As graduate students complete their doctoral training, they have several options for employment. A natural step for a new Ph.D. is to enter the professoriate by accepting a faculty position at a college or university. Others choose to accept nonacademic positions in either private or public businesses. A third option is to enter a postdoctoral position (postdoc), with opportunities for continued research as neither a graduate student nor a permanent university employee.
The National Research Council notes that the "postdoc is difficult to quantify and describe because it as both 'further study' and 'employment"' (p. 2). A senior faculty member supervises (or mentors) the postdoc for a period of one to several years as the postdoc continues to research and expand her knowledge base. The postdoc receives a stipend or salary for the position and in most cases will also receive some benefits such as medical insurance. However, the postdoc is not a permanent position. There is also no standard job description for postdocs as each university, department, and supervisor may have different expectations of postdoctorate education. In the right situation, a postdoc can provide extra time for the new Ph.D. to hone research skills and increase publication productivity. In other cases, it is the best path to choose because of a poor job market and increased competition for faculty positions.
For years, postdoctorate positions have been standard in high-consensus disciplines such as chemistry and other science-based fields. Only at the end of the twentieth century did disciplines within the humanities begin to offer postdoctoral positions to recent graduates in their fields, in order to give these graduates the opportunity to begin a strong research program prior to the start of tenure-track responsibilities.
There are several considerations one must take into account before pursuing and accepting a postdoctoral position. The first is what will ultimately happen to the new Ph.D. by delaying entry into the workforce. Will the position make the new Ph.D. a stronger candidate for future positions, or is she decreasing her chances of finding the best-ranking position by not pursuing a "real" job? Second, it is also important to consider the scope of the postdoctoral position. Will the postdoctorate education allow a Ph.D. to have responsibilities for all areas of a typical faculty position or will he be limited to one or two specific jobs? Either of these scenarios could hinder or assist a new faculty member as he pursues a chosen career path. Finally, those in the hard sciences may have the option to continue a project after the end of the postdoctoral job. This could make the candidate more marketable for prime faculty positions, but the postdoc supervisor may be reluctant to allow this.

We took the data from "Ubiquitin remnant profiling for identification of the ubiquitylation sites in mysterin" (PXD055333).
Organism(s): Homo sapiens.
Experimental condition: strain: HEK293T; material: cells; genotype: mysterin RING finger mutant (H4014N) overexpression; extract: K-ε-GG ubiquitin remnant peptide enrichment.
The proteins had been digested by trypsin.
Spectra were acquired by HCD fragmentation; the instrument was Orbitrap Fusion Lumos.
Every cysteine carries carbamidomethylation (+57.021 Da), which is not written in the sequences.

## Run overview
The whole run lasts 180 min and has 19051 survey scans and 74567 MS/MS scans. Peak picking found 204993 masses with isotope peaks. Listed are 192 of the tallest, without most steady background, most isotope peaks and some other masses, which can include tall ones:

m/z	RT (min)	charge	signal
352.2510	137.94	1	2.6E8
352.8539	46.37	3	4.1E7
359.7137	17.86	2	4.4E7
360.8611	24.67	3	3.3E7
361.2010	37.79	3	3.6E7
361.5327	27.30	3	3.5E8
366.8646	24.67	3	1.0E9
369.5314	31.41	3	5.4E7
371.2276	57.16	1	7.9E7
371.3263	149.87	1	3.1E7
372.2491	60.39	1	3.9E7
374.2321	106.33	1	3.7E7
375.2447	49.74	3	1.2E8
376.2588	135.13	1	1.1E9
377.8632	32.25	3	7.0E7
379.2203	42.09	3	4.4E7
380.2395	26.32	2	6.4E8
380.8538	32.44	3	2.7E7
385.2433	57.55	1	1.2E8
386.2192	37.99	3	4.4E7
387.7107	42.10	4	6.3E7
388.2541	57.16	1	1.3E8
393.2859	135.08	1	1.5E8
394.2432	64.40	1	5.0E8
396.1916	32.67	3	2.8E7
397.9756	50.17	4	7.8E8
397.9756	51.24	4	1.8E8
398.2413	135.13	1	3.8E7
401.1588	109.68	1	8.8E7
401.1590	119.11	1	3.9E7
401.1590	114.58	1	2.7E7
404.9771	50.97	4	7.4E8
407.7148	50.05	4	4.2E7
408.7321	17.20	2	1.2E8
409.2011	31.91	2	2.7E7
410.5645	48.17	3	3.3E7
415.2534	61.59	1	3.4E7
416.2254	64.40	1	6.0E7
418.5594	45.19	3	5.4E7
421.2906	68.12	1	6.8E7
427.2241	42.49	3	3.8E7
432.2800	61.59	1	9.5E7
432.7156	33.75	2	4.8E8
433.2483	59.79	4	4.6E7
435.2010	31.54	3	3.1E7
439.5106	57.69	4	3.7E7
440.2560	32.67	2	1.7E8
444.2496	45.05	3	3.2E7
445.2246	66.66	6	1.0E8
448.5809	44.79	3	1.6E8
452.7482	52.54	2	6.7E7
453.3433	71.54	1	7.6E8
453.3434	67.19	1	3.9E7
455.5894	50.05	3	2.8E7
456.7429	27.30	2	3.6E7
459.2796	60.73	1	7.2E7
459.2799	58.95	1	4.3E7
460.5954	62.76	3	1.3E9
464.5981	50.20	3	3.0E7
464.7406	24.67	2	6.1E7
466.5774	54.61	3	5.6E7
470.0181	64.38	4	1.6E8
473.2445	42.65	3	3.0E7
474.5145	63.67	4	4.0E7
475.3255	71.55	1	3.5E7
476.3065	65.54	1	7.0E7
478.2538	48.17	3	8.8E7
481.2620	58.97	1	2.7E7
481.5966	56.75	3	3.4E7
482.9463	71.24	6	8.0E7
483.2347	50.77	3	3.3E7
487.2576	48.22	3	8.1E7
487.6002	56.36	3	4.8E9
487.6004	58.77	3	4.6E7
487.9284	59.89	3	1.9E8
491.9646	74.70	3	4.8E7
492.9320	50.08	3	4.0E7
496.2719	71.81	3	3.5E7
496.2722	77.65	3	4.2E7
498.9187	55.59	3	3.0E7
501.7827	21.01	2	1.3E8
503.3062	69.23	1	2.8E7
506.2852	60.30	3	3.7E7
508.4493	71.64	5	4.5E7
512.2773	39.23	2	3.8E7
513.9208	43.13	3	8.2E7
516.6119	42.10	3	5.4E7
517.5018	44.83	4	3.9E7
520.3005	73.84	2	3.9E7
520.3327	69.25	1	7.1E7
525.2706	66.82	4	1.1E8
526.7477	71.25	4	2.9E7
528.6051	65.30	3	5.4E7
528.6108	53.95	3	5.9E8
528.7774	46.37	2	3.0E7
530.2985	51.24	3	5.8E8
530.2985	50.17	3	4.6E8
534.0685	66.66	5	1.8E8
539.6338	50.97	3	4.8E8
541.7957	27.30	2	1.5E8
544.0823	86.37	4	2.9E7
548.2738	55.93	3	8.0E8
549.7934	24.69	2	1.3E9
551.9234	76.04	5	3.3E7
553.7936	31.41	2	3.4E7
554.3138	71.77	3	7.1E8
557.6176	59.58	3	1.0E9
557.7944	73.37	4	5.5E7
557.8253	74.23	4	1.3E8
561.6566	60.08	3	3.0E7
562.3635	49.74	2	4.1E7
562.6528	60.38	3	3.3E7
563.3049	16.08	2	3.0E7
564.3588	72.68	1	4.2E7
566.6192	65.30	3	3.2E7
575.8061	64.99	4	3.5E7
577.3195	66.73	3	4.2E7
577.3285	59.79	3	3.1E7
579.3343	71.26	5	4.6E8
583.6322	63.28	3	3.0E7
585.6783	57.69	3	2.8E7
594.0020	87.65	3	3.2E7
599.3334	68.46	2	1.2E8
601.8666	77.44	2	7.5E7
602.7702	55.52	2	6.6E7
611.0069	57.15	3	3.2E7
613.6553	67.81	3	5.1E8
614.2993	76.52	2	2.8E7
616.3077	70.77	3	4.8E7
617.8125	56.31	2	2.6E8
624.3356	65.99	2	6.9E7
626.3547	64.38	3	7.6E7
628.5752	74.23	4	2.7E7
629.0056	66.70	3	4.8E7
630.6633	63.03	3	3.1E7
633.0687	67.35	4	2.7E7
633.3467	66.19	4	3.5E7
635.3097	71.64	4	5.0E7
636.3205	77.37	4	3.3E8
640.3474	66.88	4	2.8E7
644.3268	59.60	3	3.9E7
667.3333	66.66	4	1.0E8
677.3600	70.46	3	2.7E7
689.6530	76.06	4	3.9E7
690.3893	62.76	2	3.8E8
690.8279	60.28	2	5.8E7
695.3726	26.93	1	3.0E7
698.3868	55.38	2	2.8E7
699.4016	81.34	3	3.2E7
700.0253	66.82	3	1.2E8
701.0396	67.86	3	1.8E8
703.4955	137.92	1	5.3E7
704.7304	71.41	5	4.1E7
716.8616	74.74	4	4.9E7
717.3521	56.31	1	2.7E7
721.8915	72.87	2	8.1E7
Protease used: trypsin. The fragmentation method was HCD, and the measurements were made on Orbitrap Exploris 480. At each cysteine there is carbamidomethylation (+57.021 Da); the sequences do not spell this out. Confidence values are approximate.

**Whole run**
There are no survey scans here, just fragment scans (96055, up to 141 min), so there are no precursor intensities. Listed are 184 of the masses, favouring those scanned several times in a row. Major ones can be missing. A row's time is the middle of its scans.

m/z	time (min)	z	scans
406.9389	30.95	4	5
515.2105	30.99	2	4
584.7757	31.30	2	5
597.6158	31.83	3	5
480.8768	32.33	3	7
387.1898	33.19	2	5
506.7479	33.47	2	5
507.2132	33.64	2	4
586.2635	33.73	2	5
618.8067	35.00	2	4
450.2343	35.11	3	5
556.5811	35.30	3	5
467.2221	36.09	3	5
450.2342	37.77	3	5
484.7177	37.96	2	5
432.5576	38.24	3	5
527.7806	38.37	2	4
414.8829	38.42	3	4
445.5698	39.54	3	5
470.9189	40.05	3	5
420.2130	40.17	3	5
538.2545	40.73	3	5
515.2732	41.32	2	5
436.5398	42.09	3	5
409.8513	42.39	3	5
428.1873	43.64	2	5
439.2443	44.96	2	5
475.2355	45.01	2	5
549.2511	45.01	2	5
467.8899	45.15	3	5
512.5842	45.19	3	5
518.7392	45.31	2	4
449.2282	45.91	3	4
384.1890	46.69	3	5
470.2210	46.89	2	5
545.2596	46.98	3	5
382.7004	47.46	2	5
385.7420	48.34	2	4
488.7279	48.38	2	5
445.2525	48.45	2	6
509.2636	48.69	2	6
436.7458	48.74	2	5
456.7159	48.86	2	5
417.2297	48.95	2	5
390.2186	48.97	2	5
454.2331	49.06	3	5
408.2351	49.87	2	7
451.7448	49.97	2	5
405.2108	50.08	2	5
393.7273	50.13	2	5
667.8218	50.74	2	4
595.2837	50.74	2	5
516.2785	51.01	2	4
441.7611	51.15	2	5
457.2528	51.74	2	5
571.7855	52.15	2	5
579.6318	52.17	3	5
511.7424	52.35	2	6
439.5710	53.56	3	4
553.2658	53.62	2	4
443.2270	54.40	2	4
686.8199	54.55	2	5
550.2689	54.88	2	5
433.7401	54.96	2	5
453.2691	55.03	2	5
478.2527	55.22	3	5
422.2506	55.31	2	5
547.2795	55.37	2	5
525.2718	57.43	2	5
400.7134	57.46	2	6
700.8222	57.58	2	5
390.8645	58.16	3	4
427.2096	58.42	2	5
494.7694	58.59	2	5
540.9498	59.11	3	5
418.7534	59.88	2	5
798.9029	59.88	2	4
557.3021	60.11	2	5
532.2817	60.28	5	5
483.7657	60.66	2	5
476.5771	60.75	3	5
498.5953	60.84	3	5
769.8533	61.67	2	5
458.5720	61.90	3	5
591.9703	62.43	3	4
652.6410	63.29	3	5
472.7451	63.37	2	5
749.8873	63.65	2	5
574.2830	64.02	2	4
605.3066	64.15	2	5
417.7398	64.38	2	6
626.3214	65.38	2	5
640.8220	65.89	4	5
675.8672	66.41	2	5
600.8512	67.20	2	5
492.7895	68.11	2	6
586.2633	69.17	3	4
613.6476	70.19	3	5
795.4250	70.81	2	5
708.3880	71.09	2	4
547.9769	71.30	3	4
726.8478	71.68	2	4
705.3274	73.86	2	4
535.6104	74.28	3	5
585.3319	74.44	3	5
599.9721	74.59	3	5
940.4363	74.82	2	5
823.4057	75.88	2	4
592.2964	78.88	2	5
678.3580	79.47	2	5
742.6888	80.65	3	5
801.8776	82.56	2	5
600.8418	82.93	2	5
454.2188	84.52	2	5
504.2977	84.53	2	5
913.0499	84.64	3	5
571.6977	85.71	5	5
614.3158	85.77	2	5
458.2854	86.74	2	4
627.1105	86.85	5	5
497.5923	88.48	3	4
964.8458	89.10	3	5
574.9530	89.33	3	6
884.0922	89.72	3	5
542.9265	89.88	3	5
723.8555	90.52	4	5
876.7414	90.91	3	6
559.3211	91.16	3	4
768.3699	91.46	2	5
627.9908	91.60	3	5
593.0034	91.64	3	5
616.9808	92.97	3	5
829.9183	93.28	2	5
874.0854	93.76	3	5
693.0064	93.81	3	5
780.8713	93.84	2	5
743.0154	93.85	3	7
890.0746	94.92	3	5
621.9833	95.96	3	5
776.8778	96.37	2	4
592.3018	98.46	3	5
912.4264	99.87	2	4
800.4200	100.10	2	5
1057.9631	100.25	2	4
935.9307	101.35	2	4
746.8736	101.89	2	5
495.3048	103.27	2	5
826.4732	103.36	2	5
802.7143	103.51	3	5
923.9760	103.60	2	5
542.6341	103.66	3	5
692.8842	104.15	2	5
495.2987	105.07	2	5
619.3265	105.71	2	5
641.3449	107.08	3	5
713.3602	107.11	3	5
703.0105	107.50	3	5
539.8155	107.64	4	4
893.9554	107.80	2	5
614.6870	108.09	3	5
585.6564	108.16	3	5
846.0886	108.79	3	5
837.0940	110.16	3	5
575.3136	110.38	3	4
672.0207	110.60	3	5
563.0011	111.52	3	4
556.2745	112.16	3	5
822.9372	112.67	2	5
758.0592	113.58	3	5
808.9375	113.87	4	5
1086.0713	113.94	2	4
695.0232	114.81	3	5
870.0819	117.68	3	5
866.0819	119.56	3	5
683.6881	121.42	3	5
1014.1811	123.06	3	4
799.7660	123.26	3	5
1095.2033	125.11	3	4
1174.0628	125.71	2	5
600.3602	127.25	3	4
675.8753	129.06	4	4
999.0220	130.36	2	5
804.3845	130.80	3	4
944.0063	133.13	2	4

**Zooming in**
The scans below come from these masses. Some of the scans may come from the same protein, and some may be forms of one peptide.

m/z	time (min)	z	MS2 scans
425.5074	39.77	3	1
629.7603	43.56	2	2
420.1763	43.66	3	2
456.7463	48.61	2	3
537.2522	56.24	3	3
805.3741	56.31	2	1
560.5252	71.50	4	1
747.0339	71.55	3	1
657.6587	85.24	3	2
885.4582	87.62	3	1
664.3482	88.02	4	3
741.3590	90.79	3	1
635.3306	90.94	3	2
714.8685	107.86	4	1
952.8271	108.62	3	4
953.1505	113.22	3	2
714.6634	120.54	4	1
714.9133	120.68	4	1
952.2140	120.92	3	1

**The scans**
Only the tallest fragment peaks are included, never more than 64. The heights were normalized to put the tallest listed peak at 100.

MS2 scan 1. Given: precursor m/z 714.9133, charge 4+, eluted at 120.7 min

Although postdocs have traditionally been temporary appointments under seasoned researchers at universities, a growing trend is for industry to offer postdoctoral opportunities to scholars in fields such as chemistry, biology, and physics. Industry jobs can provide a steady supply of funds and research equipment that may lead to more collaboration with other researchers because of reduced competition for research funds. However, these positions often afford the new Ph.D. less autonomy as companies often have specific research goals set for their researchers. Proprietary research may limit what the postdoc is allowed to publish as well.
The number of recent graduates actively searching for postdoctorate positions is contingent on several factors; the most prominent is the condition of the job market. In the hard sciences, for example, the number of research jobs available each year may be limited due to several factors, including industrial restructuring and reductions in the growth of federal research and development spending. At the same time, the number of Ph.D.s continue to rise in both the hard sciences and the humanities. Thus a greater number of new Ph.D.s are forced to compete for openings, leading many to pursue a postdoc as an alternative.
See also: Doctoral Degree, The; Faculty, Roles and Responsiblities; Federal Funding for Academic Research; Graduate School Training.
National Academy of Sciences–National Research Council. 1995. "Ph.D.s and Postdoctoral Appointments. Issues Brief." Washington, DC: Office of Scientific and Engineering Personnel.
Radetsky, Peter. 1994. "The Modern Postdoc: Prepping for the Job Market." Science 265:1909–1910.
Patricia A. Helland
"Postdoctoral Education." Encyclopedia of Education. . Encyclopedia.com. (August 17, 2018). http://www.encyclopedia.com/education/encyclopedias-almanacs-transcripts-and-maps/postdoctoral-education
"Postdoctoral Education." Encyclopedia of Education. . Retrieved August 17, 2018 from Encyclopedia.com: http://www.encyclopedia.com/education/encyclopedias-almanacs-transcripts-and-maps/postdoctoral-education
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